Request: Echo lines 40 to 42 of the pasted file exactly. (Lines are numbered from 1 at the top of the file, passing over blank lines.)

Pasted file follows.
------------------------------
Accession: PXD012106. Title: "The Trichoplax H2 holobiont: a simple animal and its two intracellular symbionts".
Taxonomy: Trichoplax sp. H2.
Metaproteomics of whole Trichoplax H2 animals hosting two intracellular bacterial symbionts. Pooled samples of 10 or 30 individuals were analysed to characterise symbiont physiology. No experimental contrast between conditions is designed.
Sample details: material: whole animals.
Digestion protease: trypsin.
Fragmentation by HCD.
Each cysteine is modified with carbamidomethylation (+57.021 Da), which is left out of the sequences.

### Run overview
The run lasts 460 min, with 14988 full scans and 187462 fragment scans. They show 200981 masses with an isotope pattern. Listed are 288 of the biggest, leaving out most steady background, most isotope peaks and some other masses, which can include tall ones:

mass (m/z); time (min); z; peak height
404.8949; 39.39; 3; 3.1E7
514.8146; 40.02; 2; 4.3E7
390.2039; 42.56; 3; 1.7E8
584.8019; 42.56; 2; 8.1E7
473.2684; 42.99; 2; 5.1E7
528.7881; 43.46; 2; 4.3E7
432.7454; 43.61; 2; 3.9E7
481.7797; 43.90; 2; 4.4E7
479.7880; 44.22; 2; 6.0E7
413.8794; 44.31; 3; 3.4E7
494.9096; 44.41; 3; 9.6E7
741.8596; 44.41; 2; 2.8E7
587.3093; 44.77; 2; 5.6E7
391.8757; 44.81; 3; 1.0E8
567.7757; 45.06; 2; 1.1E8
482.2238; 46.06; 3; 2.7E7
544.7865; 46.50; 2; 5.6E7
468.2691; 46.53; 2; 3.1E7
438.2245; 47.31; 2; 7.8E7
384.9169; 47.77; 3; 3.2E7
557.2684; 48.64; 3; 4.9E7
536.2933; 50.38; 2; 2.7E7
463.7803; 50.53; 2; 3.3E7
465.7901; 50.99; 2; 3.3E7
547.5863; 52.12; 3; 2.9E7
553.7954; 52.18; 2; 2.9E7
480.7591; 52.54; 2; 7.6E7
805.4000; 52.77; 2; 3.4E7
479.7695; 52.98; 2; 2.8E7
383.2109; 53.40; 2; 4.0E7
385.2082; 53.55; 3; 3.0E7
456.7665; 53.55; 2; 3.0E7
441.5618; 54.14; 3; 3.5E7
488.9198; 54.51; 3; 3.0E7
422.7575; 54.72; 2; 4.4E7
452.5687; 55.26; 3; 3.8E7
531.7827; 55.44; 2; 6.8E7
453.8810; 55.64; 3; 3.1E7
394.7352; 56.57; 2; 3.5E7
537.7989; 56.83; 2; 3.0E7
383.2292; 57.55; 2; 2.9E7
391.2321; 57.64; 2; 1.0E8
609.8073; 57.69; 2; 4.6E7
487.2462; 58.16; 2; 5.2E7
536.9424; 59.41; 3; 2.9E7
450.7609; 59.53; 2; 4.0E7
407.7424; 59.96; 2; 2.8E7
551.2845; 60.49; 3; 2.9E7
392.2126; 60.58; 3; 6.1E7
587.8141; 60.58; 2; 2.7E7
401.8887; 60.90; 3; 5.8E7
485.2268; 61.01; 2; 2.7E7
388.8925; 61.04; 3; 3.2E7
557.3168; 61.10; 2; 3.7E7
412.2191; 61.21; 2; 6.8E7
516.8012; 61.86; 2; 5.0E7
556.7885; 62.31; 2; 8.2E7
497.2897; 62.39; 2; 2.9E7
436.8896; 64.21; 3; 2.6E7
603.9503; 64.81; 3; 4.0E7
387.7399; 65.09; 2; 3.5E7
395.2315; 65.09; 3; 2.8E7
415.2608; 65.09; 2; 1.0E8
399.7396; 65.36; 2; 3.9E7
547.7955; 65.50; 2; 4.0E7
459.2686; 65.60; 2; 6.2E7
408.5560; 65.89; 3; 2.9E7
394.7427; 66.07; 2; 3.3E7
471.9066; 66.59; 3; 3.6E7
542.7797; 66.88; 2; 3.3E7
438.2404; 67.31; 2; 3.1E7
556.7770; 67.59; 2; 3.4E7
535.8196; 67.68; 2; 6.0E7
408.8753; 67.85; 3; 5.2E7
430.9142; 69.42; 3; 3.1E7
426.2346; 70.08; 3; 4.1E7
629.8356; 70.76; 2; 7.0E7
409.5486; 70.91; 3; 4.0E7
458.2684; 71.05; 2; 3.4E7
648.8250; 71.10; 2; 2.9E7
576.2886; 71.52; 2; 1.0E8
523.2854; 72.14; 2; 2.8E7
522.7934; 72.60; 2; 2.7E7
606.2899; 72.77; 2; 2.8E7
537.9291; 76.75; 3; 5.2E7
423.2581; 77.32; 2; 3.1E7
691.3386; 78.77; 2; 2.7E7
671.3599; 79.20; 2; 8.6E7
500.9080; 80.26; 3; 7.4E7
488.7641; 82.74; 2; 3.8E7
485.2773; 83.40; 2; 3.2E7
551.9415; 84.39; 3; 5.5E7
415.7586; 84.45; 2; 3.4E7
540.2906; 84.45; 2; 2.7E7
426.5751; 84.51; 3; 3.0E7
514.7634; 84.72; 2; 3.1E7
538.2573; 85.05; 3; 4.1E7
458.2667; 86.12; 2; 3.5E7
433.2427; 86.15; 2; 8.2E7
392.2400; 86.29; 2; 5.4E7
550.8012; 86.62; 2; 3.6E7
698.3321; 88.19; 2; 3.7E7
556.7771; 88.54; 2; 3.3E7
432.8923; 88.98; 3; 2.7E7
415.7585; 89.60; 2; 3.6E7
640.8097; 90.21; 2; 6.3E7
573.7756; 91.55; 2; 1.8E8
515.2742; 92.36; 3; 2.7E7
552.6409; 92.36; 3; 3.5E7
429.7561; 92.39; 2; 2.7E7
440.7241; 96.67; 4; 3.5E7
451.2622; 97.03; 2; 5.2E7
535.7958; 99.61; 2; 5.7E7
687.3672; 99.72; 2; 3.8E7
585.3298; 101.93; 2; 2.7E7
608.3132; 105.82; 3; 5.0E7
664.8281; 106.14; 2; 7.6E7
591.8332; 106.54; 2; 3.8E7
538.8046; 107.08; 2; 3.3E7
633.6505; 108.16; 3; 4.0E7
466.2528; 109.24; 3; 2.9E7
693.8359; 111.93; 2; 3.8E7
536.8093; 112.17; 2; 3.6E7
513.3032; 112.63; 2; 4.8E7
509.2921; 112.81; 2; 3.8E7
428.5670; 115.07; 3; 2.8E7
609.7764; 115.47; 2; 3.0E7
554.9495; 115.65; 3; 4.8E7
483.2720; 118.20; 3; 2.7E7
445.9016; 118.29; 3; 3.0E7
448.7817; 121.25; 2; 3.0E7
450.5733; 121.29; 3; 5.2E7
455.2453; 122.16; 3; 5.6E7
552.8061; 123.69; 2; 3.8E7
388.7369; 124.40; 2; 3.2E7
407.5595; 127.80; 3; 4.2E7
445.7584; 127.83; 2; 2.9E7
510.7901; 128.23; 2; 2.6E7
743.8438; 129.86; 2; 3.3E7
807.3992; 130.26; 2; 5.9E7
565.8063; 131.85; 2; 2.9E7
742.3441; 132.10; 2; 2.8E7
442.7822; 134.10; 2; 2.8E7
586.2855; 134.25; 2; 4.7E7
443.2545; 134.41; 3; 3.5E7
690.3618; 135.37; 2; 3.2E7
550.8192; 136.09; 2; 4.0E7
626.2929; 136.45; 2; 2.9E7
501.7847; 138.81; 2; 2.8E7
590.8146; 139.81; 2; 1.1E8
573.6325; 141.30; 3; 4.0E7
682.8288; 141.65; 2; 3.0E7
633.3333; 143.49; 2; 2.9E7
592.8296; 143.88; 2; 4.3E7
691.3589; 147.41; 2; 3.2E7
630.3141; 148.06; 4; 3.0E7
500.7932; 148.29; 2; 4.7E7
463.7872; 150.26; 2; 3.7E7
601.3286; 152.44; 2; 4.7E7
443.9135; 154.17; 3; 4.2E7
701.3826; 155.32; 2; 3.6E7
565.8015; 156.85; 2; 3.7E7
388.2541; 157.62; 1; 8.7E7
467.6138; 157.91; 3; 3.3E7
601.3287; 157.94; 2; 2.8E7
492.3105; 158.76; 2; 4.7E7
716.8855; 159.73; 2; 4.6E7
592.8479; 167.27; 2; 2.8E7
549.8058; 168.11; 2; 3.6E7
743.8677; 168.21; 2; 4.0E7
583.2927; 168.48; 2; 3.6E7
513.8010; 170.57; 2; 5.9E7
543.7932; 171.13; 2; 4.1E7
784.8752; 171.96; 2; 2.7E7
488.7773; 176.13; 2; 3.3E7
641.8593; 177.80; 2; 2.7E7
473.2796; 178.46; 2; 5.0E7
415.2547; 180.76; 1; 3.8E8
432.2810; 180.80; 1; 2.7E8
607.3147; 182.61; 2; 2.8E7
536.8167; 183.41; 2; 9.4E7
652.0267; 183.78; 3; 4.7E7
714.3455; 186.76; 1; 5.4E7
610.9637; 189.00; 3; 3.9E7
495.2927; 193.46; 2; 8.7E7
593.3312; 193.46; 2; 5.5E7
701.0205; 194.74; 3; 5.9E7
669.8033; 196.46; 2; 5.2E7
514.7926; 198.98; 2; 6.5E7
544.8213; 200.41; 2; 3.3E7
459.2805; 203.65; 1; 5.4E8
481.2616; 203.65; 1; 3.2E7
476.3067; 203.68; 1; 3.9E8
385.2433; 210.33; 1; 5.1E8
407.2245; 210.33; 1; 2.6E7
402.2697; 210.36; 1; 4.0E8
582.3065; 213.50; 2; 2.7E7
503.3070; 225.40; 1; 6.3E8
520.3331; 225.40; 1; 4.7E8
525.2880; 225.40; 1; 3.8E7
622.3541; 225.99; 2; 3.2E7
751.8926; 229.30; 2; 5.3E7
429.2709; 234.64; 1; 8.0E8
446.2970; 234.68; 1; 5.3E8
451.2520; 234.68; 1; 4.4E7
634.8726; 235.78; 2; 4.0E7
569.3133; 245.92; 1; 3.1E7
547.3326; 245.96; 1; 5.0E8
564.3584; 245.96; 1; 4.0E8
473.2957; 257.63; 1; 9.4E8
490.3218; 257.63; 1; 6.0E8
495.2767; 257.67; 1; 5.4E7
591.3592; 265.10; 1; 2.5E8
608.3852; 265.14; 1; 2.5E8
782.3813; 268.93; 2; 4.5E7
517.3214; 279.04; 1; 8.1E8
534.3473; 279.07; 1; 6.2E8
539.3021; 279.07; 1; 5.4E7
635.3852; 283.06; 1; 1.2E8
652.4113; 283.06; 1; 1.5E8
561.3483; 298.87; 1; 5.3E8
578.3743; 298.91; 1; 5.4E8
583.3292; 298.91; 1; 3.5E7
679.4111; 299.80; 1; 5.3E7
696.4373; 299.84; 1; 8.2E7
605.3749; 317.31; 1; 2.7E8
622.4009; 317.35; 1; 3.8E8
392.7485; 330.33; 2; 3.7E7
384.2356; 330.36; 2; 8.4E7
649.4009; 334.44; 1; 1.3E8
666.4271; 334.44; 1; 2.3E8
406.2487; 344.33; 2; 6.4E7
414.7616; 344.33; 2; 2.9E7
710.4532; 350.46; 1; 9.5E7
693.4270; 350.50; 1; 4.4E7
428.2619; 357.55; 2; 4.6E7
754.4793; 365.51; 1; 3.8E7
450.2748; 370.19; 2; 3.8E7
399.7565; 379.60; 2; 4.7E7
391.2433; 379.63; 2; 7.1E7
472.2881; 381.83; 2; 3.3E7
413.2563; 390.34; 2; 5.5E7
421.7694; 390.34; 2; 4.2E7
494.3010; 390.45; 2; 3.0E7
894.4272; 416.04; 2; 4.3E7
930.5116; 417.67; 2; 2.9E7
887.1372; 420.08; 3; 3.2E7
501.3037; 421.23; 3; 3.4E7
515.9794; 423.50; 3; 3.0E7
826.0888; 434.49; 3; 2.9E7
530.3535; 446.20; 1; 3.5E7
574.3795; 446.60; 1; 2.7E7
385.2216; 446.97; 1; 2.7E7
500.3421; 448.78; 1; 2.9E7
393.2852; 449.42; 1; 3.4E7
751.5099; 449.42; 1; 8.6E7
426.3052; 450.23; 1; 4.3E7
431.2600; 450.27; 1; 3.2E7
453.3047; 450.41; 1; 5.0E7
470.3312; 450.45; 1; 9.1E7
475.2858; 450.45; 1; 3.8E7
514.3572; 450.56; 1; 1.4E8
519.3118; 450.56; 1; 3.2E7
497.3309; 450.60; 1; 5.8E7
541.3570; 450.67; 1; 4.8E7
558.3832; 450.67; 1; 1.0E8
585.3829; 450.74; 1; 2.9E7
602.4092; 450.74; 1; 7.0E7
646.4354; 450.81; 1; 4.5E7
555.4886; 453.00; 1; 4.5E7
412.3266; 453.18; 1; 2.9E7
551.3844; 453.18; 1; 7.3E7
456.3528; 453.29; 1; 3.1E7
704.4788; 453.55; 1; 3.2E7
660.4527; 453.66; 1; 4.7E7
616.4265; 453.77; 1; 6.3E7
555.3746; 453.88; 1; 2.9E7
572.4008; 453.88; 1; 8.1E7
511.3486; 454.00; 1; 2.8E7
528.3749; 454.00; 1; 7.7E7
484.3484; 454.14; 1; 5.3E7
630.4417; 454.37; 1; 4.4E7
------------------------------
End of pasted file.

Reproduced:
383.2109; 53.40; 2; 4.0E7
385.2082; 53.55; 3; 3.0E7
456.7665; 53.55; 2; 3.0E7